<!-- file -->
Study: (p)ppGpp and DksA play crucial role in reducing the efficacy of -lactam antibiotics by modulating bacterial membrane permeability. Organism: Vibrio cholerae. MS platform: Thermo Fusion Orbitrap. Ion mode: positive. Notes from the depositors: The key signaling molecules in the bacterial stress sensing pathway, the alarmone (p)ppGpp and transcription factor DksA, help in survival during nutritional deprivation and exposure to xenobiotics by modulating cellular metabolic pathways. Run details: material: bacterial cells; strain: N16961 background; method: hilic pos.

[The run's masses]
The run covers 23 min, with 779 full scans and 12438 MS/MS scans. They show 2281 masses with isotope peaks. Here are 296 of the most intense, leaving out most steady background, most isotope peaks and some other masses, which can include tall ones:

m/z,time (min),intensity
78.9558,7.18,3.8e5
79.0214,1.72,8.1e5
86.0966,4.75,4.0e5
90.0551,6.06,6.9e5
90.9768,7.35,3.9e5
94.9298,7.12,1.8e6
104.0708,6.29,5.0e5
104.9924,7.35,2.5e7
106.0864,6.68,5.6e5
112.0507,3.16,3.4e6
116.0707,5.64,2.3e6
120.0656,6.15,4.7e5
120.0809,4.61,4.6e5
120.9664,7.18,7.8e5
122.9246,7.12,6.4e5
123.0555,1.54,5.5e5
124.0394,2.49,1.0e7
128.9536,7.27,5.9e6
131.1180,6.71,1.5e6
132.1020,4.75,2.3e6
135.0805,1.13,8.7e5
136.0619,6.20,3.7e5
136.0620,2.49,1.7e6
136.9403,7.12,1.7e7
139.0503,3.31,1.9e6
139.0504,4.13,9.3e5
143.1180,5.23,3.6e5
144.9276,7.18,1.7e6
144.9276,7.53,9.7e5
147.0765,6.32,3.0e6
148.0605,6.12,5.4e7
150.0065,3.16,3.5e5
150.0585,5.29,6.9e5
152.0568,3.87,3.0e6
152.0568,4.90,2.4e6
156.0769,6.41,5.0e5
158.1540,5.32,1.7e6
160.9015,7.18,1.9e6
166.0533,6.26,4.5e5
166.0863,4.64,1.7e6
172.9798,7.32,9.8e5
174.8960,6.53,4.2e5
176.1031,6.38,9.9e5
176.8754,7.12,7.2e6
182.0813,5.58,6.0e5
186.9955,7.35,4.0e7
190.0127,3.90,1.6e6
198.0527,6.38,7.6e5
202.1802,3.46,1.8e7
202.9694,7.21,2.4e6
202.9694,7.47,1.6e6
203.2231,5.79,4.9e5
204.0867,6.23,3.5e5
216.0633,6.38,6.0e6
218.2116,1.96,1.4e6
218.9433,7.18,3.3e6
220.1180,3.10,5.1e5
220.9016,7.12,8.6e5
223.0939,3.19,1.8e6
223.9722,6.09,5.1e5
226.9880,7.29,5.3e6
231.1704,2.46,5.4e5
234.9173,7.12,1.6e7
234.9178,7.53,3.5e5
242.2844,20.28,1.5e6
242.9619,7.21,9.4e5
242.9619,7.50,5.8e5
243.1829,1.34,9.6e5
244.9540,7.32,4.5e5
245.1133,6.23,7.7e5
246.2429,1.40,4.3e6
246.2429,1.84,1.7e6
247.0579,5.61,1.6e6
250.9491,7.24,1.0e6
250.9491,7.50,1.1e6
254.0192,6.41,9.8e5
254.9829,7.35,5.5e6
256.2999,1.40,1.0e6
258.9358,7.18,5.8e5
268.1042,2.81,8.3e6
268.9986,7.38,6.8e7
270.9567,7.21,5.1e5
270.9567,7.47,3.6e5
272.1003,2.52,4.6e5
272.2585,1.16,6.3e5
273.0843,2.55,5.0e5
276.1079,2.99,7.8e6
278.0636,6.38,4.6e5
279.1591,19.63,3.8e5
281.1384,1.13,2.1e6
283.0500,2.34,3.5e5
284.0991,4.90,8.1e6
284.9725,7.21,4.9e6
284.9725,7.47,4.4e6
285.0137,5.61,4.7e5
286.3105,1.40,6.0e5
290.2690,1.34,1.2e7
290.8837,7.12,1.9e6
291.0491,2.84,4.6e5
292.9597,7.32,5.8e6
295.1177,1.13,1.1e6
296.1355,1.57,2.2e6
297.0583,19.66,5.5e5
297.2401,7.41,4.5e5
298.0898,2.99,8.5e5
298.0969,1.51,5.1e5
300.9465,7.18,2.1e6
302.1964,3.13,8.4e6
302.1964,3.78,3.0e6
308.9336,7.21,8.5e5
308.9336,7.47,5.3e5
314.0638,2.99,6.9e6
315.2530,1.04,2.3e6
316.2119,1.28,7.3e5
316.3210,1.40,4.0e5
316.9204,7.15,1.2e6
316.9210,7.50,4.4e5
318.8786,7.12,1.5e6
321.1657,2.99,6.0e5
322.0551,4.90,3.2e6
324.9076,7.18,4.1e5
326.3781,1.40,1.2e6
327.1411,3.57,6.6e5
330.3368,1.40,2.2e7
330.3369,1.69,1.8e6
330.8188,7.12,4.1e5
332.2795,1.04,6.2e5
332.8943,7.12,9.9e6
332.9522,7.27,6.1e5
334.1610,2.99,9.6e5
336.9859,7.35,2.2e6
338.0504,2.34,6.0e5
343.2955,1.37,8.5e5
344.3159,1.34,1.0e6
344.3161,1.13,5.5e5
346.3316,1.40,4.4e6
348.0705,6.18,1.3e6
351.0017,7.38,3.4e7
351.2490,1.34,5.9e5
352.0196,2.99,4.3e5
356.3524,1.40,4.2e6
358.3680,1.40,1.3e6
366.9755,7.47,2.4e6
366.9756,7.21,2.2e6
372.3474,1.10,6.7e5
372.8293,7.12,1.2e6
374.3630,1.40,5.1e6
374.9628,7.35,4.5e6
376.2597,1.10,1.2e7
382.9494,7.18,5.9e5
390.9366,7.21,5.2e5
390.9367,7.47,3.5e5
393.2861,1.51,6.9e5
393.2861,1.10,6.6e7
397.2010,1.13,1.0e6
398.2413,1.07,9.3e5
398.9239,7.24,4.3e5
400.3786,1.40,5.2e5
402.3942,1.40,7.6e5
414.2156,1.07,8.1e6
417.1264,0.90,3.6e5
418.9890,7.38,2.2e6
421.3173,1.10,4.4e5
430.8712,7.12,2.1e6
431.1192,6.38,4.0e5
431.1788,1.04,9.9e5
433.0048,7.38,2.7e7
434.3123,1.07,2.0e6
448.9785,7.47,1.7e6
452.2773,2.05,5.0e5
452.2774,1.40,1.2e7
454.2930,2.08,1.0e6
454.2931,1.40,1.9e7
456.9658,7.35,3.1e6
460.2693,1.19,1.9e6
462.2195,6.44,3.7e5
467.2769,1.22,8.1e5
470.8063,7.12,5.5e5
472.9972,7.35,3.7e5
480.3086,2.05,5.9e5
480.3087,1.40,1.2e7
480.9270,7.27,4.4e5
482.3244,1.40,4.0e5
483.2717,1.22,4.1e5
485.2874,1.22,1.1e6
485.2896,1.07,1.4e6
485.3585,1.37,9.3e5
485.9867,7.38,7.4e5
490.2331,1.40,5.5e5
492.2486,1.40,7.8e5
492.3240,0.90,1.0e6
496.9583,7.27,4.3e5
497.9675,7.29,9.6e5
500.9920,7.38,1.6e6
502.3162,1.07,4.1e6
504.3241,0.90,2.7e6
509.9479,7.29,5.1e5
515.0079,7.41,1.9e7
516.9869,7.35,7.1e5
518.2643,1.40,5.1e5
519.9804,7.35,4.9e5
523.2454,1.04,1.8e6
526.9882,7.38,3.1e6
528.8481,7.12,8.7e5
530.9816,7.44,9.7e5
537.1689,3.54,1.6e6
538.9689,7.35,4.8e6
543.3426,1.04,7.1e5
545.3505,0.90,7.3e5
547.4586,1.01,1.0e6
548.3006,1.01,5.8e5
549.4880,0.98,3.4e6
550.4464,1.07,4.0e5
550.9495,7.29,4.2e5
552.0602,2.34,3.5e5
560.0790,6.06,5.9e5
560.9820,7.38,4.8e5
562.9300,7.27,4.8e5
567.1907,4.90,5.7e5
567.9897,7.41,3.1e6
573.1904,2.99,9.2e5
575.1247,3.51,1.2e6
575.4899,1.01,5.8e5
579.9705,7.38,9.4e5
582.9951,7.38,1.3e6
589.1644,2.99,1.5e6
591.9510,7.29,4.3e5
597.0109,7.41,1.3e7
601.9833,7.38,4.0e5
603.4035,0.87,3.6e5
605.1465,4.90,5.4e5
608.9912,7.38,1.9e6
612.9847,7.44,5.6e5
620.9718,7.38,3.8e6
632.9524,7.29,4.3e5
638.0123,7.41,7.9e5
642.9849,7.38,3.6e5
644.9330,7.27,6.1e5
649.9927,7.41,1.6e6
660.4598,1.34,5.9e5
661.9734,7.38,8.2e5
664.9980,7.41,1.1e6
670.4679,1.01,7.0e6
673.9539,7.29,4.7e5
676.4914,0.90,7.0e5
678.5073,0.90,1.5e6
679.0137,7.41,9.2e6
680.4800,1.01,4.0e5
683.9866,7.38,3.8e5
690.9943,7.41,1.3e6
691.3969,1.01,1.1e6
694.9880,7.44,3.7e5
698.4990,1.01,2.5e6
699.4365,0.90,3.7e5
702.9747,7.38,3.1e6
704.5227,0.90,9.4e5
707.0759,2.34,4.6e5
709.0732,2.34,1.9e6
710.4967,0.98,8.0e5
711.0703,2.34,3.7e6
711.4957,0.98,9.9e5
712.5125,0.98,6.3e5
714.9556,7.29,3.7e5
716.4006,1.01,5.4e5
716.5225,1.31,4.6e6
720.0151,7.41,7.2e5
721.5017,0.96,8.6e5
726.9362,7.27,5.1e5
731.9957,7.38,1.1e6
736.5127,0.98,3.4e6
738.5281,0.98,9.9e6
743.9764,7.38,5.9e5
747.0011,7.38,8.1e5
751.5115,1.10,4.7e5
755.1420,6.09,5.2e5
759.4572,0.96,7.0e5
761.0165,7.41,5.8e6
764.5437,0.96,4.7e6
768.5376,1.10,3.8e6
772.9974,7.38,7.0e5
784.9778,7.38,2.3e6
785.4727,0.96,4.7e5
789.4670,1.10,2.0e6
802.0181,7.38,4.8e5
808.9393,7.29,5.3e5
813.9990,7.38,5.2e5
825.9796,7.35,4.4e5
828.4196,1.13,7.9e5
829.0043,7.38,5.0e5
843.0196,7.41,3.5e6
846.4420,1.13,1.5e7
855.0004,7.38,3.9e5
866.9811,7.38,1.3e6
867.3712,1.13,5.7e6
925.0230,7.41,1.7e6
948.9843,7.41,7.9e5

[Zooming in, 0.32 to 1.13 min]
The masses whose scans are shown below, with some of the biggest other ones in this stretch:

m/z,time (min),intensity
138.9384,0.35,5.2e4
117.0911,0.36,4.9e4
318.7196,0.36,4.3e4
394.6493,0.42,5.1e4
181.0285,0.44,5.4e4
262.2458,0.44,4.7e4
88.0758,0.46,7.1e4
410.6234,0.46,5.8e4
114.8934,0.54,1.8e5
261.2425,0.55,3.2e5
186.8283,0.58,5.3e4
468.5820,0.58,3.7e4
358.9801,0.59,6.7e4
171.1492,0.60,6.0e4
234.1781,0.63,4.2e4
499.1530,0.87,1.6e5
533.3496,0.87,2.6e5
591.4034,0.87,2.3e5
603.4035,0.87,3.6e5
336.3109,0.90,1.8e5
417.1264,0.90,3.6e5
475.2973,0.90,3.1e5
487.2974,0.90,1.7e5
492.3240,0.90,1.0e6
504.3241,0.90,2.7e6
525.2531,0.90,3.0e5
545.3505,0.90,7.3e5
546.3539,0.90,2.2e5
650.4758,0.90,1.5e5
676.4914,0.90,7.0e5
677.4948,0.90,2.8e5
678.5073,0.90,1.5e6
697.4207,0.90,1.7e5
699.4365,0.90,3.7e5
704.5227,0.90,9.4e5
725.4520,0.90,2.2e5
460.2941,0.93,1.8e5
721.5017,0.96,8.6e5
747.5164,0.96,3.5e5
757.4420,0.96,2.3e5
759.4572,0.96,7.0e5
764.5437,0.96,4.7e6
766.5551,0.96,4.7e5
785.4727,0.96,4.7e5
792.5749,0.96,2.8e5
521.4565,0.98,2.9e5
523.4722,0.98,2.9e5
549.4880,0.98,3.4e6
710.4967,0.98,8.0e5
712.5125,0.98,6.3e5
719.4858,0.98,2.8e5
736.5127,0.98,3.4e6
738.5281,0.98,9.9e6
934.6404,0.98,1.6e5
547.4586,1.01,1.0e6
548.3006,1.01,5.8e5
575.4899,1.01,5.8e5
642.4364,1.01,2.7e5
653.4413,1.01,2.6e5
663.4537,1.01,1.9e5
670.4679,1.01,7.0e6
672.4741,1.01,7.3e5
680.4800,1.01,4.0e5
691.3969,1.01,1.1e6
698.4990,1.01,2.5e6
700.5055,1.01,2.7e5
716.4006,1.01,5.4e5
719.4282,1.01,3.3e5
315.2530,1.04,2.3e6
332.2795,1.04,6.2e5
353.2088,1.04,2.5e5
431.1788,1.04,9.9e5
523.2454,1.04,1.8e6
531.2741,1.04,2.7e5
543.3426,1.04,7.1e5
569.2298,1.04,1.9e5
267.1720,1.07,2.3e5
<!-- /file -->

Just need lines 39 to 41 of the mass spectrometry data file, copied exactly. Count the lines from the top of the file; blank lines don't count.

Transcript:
152.0568,4.90,2.4e6
156.0769,6.41,5.0e5
158.1540,5.32,1.7e6